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Author Topic: J. Hornat's texts in Letectvi + Kosmonautika  (Read 8733 times)
KL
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« on: May 15, 2011, 06:30:32 AM »

Gentlemen,   Smiley

Old Letectvi + Kosmonautika magazines and Hornat?s texts published in 1988 and 1989 are available on Russian internet resources and can be downloaded for free (if you are willing to risk a virus attack  Lips Sealed).

Two Hornat?s texts from 1988:











Two texts from 1989 in which 1943 NKAP schemes were described in detail for the first time:









It would be really interesting and useful if somebody  Wink translates these texts, or tell us what is there.  What new information was confirmed by Vahlamov & Orlov and what information could be classified now as ?urban legends?, guesswork, errors, etc.  

Hornat?s texts are important, they may have been the first attempt to explain Soviet WWII colours using primary sources.

Cheers,  Smiley
KL
« Last Edit: May 15, 2011, 06:39:01 AM by KL » Logged
Massimo Tessitori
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« Reply #1 on: May 15, 2011, 05:09:45 PM »

Hi Konstantin, Smiley
thank you for uploading these scans. I hope that your computer is well now.
My idea is that if one starts with the idea that all what is not confirmed by Orlov is an urban legend, it becomes perfectly unuseful to translate other texts and to research other things.
By the way, what is written near the photo of I-230? Light grey and dark green?
Regards
Massimo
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mholly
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« Reply #2 on: May 15, 2011, 07:04:30 PM »

Konstantin:
Thanks a lot for "digging" these out. I don't have time for full translation now but can tell (soon) what's in the text.
Massimo:
Quote
By the way, what is written near the photo of I-230? Light grey and dark green?
Gray and dark green.
Cheers,
Mario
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Massimo Tessitori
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« Reply #3 on: May 15, 2011, 09:57:35 PM »

Thank you
Massimo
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mholly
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« Reply #4 on: May 16, 2011, 04:59:51 AM »

"Soviet fighter aircraft colors during WWII" is the title of the first Hornat's article (1988).
I read it carefully (with the fond memories) and don't find it worth full translation.In general he's trying to make some "educated guesses" but his caption of the very first picture (Mig-3s) is quite amuzing.
He states that the first 2 machines carry the "pre-war light gray camo which is being confused with temporary
white winter finish!"
He only suspects the existence of VVS camo order (issued shortly before the beginning of GPW as we know nowadays) however talks
about "light green/black" camouflage pioneered by Yakovlev (which is true). On the other hand writes about
variety of "emergency schemes" resulting from relocating the Soviet aviation industry to the East using
"non-standard" colors. These "emergency schemes" should have included combinations of brown/green, gray/green (!)
and dk.green/lt.green (again!). One of the sources he quotes, rather vaguely (no issue nr., no date neither author),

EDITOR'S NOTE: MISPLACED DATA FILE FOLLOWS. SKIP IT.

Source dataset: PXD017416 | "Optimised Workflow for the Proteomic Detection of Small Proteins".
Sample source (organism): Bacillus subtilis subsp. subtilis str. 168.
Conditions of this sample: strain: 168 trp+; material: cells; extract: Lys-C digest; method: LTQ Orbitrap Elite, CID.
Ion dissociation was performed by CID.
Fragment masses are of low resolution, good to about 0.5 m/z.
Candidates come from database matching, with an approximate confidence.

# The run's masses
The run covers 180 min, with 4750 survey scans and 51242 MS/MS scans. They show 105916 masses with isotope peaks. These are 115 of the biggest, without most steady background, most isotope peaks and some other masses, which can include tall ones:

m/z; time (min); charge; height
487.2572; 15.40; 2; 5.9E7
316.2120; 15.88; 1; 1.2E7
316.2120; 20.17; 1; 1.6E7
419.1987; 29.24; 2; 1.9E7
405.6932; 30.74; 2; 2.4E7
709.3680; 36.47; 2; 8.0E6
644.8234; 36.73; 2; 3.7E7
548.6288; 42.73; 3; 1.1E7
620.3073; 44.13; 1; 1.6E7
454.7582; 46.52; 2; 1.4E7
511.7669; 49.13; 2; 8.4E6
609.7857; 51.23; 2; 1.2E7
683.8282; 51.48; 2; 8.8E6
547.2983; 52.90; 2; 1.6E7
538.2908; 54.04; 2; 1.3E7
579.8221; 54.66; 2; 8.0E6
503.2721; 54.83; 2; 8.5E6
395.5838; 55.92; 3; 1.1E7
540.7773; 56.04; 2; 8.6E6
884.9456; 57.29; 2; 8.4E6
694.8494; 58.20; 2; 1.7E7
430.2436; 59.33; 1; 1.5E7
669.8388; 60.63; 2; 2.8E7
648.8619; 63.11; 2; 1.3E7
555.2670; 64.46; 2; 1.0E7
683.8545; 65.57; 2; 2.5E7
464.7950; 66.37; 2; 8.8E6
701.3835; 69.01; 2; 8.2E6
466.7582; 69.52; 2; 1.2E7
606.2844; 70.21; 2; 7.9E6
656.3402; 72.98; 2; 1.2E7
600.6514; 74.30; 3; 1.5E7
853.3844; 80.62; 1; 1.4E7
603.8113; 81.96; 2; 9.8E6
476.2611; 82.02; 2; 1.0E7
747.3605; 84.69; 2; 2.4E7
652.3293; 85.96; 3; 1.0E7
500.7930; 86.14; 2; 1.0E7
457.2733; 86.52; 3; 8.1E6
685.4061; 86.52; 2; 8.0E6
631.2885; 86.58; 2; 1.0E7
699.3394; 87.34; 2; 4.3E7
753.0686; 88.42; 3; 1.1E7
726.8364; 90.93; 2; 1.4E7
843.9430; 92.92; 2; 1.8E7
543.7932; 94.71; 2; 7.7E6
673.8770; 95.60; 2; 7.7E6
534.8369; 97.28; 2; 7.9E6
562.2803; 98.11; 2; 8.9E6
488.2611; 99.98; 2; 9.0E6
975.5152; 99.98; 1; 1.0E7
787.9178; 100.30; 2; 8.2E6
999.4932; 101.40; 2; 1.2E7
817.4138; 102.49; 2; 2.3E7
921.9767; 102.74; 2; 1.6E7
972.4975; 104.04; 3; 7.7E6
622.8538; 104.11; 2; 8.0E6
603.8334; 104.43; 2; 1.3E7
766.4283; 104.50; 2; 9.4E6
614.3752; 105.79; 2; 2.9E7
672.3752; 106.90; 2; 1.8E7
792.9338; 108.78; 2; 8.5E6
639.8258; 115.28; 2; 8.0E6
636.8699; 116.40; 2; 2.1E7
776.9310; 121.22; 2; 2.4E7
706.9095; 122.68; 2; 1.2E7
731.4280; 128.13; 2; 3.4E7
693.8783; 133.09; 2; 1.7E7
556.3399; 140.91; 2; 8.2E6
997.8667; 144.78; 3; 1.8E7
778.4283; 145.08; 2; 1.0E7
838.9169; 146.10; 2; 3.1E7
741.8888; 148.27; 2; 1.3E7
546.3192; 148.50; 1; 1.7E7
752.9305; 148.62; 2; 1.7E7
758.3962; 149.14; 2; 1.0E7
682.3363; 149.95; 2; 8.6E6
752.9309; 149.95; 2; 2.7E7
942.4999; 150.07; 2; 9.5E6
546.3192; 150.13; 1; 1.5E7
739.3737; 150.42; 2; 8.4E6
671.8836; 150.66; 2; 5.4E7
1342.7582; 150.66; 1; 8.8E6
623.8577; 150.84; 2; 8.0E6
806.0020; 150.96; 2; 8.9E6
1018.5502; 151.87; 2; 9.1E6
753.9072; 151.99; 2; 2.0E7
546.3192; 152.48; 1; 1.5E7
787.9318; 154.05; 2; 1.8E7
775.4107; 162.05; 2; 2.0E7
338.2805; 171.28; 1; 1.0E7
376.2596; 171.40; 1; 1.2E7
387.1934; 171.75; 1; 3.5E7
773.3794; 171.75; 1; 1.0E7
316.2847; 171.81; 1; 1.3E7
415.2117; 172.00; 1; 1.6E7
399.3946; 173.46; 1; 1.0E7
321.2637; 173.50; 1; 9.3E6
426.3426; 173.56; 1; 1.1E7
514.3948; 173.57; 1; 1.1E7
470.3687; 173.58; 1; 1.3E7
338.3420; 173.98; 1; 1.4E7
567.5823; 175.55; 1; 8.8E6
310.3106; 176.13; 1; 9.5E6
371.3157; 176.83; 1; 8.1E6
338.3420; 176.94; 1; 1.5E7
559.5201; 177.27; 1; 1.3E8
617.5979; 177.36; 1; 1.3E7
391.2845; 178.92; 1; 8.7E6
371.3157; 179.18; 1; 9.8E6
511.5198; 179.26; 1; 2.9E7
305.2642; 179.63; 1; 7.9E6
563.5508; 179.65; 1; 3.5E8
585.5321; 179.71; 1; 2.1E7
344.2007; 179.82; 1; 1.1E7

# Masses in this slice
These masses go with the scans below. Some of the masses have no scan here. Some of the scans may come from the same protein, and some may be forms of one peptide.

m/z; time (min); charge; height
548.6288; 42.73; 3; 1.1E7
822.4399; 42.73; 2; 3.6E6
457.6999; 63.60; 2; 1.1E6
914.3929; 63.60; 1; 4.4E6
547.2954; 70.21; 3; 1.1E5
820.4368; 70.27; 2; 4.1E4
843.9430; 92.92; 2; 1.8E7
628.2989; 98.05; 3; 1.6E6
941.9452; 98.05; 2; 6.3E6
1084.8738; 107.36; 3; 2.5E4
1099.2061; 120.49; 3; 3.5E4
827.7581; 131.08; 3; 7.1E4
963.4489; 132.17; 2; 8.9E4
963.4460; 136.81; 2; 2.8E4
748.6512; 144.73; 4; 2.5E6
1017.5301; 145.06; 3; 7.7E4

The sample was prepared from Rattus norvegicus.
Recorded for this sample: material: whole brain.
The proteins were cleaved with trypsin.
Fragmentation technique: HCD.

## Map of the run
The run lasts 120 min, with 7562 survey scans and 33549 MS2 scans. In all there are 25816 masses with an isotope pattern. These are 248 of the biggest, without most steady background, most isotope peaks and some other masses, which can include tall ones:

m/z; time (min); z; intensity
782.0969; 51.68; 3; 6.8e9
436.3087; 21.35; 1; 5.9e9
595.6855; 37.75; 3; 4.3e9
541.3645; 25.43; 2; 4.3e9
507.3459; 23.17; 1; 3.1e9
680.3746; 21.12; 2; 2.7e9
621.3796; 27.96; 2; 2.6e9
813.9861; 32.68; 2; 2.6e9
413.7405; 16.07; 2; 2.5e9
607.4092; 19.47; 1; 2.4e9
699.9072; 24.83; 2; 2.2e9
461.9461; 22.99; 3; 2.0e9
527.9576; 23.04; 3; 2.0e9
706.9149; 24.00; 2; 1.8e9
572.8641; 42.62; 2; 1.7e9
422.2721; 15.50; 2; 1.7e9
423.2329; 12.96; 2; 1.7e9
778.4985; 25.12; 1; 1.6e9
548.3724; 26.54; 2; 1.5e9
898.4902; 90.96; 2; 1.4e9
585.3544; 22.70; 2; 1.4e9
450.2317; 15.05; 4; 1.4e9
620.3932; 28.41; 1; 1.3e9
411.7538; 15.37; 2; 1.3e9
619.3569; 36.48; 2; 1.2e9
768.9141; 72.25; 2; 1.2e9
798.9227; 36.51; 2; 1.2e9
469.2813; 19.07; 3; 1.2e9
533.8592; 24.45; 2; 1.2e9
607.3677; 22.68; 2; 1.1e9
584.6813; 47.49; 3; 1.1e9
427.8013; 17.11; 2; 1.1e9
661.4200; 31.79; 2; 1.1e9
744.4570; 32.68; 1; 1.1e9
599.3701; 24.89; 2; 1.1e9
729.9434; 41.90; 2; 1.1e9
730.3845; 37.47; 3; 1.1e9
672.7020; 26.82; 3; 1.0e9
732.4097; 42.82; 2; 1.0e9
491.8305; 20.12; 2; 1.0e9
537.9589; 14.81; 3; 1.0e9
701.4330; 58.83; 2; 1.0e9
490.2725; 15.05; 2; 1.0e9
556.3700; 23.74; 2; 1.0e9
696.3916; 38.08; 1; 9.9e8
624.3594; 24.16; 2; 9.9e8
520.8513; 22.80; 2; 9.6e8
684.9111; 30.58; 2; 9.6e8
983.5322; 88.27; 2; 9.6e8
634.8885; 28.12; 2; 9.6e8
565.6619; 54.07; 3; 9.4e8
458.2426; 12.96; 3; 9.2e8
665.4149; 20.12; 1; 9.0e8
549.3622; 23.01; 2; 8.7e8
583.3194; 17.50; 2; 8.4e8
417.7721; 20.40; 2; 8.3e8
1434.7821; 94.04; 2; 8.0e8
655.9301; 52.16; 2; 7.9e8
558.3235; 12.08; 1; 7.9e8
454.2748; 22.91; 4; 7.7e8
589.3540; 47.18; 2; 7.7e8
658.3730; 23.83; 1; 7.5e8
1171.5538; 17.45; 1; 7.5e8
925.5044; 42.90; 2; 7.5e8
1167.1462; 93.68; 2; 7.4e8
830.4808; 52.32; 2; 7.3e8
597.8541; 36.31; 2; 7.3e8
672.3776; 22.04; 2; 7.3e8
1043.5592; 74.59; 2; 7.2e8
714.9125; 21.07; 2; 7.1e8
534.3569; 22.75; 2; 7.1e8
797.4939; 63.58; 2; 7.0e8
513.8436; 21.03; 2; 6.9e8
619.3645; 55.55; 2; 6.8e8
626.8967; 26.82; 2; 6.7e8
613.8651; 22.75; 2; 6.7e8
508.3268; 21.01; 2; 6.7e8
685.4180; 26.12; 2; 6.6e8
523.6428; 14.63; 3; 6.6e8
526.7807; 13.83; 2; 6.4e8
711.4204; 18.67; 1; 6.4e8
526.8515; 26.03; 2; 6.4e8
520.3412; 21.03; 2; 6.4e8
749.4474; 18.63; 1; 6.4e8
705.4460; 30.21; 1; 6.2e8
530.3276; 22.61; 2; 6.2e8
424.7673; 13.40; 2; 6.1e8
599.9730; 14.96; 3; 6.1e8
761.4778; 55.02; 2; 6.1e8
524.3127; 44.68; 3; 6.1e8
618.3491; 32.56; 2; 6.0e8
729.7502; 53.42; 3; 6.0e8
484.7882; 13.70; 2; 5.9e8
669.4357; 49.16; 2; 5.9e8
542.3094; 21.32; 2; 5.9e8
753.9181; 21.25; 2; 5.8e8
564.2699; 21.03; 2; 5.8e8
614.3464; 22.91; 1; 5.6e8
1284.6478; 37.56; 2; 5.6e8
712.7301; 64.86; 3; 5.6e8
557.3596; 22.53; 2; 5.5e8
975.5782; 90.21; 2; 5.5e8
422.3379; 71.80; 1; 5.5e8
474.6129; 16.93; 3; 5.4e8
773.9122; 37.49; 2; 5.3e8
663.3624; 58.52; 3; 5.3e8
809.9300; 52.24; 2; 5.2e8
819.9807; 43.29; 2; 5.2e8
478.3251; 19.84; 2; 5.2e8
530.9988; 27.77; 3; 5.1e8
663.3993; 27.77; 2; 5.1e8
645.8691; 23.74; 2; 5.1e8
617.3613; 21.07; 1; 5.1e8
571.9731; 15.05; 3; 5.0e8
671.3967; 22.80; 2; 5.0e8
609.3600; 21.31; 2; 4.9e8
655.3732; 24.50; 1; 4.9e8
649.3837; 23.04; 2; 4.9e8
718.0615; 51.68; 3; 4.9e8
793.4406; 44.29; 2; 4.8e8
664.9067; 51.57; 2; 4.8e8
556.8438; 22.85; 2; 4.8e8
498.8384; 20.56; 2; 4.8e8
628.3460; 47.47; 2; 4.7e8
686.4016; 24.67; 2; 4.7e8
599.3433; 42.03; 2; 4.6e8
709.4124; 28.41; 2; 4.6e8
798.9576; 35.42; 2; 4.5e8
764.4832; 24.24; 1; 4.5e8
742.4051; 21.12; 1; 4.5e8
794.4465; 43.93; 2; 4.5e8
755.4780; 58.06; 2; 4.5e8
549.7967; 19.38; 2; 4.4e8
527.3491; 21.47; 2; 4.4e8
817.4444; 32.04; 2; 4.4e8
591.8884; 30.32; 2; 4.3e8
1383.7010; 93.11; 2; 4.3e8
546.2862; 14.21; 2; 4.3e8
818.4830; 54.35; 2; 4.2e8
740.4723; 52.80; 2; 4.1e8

is the Soviet monthly magazine "Krylia Rodiny" (Wings of the Motherland) which in "the recent issue" stated that
"during the first years of the war the standard camo on the top and side surfaces were irregular patterns of
dark green and light brown towards sand colors and in the 2nd half of the war this camo consisted of the patterns
of dk.gray and lighter gray".
According to Hornat later released book "Sovetskye Istrebityeli" (Soviet Fighters) "shed more light on the matter".
Not only did the book confirm later "gray/gray" and earlier "green/brown" schemes but also confirmed "another standard
camo used until 1943 consisting of irregular patterns of dk.green and medium green primarily used on Mig-3"(!!!).
Consequently, he says, all earlier mentioned schemes should be considered as "emergency" or "temporary" ones.
Then he writes that "surprisingly" soviet paint were coded for instance light blue was AMT-7 and "oddly" this nomenclature
is only known for (earlier) "emergency" camo of black and light green patterns i.e. light green was AMT-4 and
black was AMT-6! On the other hand he states that red color of the Soviet stars was "nitro-lacquer marked A-11kr".
As a proof of standard gray/gray camo pattern application he submits the picture (very last one) of Normandie-Niemen Yak-3s
upon arrival in Le Bourget June 20th, 1945. This is personally find the most interesting and really "story telling"
information.
Then he quotes (vaguely, again) another French source on a non-standard N-N Yak-3 coloration. It had been supposedly
developed by Soviet mechanics during the fall of 1944 and it was to replace both "gray/gray" and "winter white" schemes.
It should have been a paint of "very light gray-green" color. "French source" confirms its application but Hornat
doubts it (so do I).
Then he continues with details coloration:
- wheel wells and wheel discs were undersurface color i.e. light blue
- propeller blades semi-flat black
- cockpits, insufficient information is available but Yak-3 had cockpit dk.gray and instrument panel in black.
To wrap this up he's pondering on previously circulated, and vastly incorrect, information trying to put it in some order however
he's not specific about his sources and overall it doesn't look to me that he has done any primary research himself